OK. Great to know, thank you.21 May 2015 at 12:40 #40254
All this copyright chat ended up reminding me of this, which I’ve included in its entirety because it’s really rather fun anyway….21 May 2015 at 14:17 #40255
@purofilion Essentially correct on both counts. David Whittaker, script editor, and Ray Cusick, production designer, actually both had a lot to do with the creation and design of the Daleks, but they were both BBC employees and their contributions belonged to the BBC as ‘Work For Hire.’
Mostly, it comes down to practical issues though.21 May 2015 at 16:59 #40256Bluesqueakpip @bluesqueakpip
@purofilion – popping in briefly to answer your query: modern contracts have a ‘continuity’ clause. Producers are allowed to incorporate any part of an actor’s performance into more than one episode without further consent provided that reuse is a) no more than two minutes long b) is for Continuity, Recap or a Flashback/forward.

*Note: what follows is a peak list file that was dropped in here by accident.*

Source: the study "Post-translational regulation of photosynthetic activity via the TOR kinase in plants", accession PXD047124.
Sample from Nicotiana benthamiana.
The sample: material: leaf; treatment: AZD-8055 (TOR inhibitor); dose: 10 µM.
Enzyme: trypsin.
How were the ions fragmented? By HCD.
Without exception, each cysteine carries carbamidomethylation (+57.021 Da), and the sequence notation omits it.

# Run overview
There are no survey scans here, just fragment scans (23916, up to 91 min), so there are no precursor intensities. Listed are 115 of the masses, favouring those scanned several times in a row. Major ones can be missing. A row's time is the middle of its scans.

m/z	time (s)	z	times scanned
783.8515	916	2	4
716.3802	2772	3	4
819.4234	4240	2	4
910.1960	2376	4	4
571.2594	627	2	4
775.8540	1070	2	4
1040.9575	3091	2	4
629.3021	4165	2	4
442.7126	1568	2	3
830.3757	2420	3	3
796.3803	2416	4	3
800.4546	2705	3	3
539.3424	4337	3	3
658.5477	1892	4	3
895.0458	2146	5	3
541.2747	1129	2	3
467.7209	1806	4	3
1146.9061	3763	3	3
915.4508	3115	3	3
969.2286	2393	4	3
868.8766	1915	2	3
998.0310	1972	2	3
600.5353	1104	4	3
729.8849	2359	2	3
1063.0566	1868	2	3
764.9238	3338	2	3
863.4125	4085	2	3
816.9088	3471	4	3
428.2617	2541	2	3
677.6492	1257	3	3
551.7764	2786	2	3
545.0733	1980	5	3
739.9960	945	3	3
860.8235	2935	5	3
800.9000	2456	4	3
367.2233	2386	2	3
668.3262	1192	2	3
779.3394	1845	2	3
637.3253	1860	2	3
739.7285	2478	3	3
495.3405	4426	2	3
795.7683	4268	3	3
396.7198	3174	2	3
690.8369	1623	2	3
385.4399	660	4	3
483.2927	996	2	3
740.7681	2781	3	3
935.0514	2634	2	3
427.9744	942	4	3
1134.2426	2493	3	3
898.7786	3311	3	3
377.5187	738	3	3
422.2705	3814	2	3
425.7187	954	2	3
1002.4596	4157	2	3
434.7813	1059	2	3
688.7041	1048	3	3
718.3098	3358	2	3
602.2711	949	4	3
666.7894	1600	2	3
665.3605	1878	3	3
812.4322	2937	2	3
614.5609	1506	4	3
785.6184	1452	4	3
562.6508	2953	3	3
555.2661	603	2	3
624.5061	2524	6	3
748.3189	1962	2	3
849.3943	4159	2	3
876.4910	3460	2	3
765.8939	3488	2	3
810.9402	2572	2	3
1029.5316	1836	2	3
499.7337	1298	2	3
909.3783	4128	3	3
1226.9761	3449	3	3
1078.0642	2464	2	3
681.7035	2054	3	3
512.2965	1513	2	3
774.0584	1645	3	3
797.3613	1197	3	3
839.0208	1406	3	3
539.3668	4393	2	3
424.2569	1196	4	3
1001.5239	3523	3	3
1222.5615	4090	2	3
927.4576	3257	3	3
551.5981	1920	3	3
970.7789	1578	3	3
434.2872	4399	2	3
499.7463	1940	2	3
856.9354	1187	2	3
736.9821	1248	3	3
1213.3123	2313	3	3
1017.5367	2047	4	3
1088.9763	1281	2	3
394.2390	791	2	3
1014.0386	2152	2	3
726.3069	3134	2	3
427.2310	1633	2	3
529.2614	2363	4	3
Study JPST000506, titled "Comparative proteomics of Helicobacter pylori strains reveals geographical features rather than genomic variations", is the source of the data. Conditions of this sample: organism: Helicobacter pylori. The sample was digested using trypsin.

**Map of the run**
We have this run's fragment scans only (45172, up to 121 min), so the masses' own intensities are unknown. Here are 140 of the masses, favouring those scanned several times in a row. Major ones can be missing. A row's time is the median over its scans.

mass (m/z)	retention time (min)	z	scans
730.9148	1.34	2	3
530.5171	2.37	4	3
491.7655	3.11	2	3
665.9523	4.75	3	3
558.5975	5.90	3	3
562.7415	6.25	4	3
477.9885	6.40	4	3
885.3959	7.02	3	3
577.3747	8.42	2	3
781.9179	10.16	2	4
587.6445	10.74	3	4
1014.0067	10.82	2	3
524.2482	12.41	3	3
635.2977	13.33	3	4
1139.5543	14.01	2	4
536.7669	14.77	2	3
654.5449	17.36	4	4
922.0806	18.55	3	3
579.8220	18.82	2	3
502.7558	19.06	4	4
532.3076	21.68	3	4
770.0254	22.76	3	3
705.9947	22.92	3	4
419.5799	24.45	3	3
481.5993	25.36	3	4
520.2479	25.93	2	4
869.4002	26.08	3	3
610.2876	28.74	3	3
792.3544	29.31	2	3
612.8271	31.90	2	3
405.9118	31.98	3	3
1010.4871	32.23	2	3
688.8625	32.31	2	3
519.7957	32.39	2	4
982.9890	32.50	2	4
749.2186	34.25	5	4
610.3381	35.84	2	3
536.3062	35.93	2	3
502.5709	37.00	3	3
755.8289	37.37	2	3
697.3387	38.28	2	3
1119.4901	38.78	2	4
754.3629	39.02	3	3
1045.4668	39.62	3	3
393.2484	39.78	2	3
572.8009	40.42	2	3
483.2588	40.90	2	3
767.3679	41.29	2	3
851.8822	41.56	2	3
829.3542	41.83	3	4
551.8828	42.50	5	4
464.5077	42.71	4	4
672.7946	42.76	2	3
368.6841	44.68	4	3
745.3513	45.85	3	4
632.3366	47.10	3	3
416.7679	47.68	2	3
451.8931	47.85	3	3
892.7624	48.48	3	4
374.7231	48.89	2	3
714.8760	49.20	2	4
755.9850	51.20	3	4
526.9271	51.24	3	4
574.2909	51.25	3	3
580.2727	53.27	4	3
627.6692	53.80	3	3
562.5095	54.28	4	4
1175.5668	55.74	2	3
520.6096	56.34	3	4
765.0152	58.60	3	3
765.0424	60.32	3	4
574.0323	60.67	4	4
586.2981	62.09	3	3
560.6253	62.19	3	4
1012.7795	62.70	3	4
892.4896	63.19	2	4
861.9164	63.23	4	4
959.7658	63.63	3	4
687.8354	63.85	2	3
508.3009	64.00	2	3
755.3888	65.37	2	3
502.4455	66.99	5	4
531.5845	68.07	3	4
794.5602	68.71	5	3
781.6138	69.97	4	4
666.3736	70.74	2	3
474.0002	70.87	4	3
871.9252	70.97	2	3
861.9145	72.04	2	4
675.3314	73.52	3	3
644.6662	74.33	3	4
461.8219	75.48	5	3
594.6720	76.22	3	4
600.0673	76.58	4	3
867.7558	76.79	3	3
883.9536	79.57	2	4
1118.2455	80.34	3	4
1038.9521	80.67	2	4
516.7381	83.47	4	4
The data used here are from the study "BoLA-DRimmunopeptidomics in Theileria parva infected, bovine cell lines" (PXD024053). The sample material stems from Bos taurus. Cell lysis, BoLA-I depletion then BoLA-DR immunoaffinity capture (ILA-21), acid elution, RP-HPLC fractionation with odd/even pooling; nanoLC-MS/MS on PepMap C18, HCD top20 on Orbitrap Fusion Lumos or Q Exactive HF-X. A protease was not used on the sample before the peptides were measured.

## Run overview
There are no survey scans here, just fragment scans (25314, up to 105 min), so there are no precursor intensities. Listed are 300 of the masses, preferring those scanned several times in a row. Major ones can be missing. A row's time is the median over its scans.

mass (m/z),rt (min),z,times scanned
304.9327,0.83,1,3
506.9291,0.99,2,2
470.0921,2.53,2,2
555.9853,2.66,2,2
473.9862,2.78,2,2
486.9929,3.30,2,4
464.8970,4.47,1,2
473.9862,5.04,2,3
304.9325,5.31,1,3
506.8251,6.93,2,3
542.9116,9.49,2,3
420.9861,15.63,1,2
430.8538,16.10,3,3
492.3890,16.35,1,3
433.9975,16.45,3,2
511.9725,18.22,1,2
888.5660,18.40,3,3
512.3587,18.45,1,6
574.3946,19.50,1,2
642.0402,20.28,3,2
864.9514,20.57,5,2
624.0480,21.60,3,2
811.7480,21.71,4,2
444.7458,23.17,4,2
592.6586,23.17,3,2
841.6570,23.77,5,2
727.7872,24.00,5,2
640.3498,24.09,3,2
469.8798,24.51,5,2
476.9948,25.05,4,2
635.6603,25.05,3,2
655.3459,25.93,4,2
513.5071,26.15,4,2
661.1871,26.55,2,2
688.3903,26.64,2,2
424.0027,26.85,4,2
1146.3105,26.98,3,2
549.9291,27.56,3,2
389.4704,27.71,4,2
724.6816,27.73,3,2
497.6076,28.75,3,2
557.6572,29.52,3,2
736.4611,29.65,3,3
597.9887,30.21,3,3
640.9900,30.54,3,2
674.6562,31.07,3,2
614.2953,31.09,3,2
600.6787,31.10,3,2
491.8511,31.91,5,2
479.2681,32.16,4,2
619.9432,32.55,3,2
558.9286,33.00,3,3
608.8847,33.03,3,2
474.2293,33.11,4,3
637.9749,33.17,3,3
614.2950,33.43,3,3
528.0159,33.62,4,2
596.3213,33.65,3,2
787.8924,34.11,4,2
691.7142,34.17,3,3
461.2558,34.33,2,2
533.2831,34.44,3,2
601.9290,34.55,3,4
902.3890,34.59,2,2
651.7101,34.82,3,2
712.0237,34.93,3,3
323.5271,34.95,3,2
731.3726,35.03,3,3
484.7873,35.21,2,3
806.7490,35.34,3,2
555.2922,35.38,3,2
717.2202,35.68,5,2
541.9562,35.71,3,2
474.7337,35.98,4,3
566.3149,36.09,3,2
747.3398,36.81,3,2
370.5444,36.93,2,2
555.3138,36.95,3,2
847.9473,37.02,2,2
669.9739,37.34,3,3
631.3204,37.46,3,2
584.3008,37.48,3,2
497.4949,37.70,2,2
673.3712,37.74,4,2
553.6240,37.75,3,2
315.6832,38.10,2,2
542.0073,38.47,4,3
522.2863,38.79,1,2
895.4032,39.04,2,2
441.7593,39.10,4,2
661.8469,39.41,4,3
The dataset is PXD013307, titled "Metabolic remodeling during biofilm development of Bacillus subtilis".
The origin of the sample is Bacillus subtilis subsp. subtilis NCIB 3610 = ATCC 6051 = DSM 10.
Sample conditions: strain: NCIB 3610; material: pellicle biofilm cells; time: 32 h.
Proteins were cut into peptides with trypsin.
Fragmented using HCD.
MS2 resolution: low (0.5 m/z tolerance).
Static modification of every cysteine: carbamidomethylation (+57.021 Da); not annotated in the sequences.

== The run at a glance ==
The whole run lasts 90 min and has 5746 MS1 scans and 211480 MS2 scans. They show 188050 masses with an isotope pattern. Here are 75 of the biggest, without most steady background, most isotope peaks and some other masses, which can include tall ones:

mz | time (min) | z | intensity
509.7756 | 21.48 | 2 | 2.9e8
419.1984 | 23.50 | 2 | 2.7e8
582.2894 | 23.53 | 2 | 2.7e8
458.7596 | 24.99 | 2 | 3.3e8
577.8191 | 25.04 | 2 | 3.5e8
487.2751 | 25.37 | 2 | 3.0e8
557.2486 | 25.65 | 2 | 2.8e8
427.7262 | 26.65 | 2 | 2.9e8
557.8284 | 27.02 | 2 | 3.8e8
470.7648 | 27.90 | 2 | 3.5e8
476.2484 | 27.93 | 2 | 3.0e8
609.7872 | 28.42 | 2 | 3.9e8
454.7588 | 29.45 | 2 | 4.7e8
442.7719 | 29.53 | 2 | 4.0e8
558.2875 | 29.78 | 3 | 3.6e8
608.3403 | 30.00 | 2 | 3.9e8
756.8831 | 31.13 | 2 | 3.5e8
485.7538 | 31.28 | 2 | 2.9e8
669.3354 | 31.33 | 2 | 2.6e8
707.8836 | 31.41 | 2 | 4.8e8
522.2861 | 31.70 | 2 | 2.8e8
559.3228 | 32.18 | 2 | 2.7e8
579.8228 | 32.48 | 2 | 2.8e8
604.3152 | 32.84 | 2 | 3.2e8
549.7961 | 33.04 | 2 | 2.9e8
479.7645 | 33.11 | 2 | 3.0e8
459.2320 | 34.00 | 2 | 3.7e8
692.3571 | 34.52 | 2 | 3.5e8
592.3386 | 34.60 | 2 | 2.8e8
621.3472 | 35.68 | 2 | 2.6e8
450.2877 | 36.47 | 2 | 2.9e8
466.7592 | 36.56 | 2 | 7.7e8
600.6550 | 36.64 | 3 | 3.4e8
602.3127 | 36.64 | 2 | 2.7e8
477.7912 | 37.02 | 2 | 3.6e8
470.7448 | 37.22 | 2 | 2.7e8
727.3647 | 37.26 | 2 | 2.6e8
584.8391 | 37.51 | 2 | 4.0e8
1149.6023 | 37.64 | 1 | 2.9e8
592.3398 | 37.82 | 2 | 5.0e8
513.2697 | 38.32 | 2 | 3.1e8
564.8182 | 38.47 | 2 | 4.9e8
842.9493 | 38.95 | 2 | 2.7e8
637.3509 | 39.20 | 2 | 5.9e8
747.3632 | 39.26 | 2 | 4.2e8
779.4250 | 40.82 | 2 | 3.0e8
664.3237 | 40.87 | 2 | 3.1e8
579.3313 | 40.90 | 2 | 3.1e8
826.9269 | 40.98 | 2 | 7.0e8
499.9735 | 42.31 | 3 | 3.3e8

They do have to pay, but the payment and right-to-reuse-short-clips is agreed at the time of the original contract. They only don’t pay when the clip is the ‘Previously on’ segment of the next episode.
Who goes back far enough that some of the original actors had to negotiate the right to reuse – the BBC weren’t expecting to be reusing previous performances beyond maybe one repeat, and had a time limit in the contract. And while copyright of a character is with the writer, copyright of an individual performance is with the performer. That copyright is licensed to the BBC (hence the time limit of the original licences), not surrendered.21 May 2015 at 22:20 #40258Anonymous @
@bluesqueakpip thank you for that also. Sounds a bit confusing as performance of the character is connected with the first writer I assume. Mmm. But its more clear than it was 2 or 3 days ago.
Thank you21 May 2015 at 22:21 #40259Anonymous @
brilliant. I love a morning sock puppet display !22 May 2015 at 00:08 #40260Bluesqueakpip @bluesqueakpip
@purofilion – think of it like a music recording. The music score may be by the composer Mozart (and was never copyright) – but the Vienna Phil is damn well going to insist that they hold the copyright to their 1991 performance. 🙂22 May 2015 at 02:45 #40261Anonymous @
@bluesqueakpip “by George she’s got it” Thank you. I’ve got my “ah” moment.22 May 2015 at 02:49 #40262Anonymous @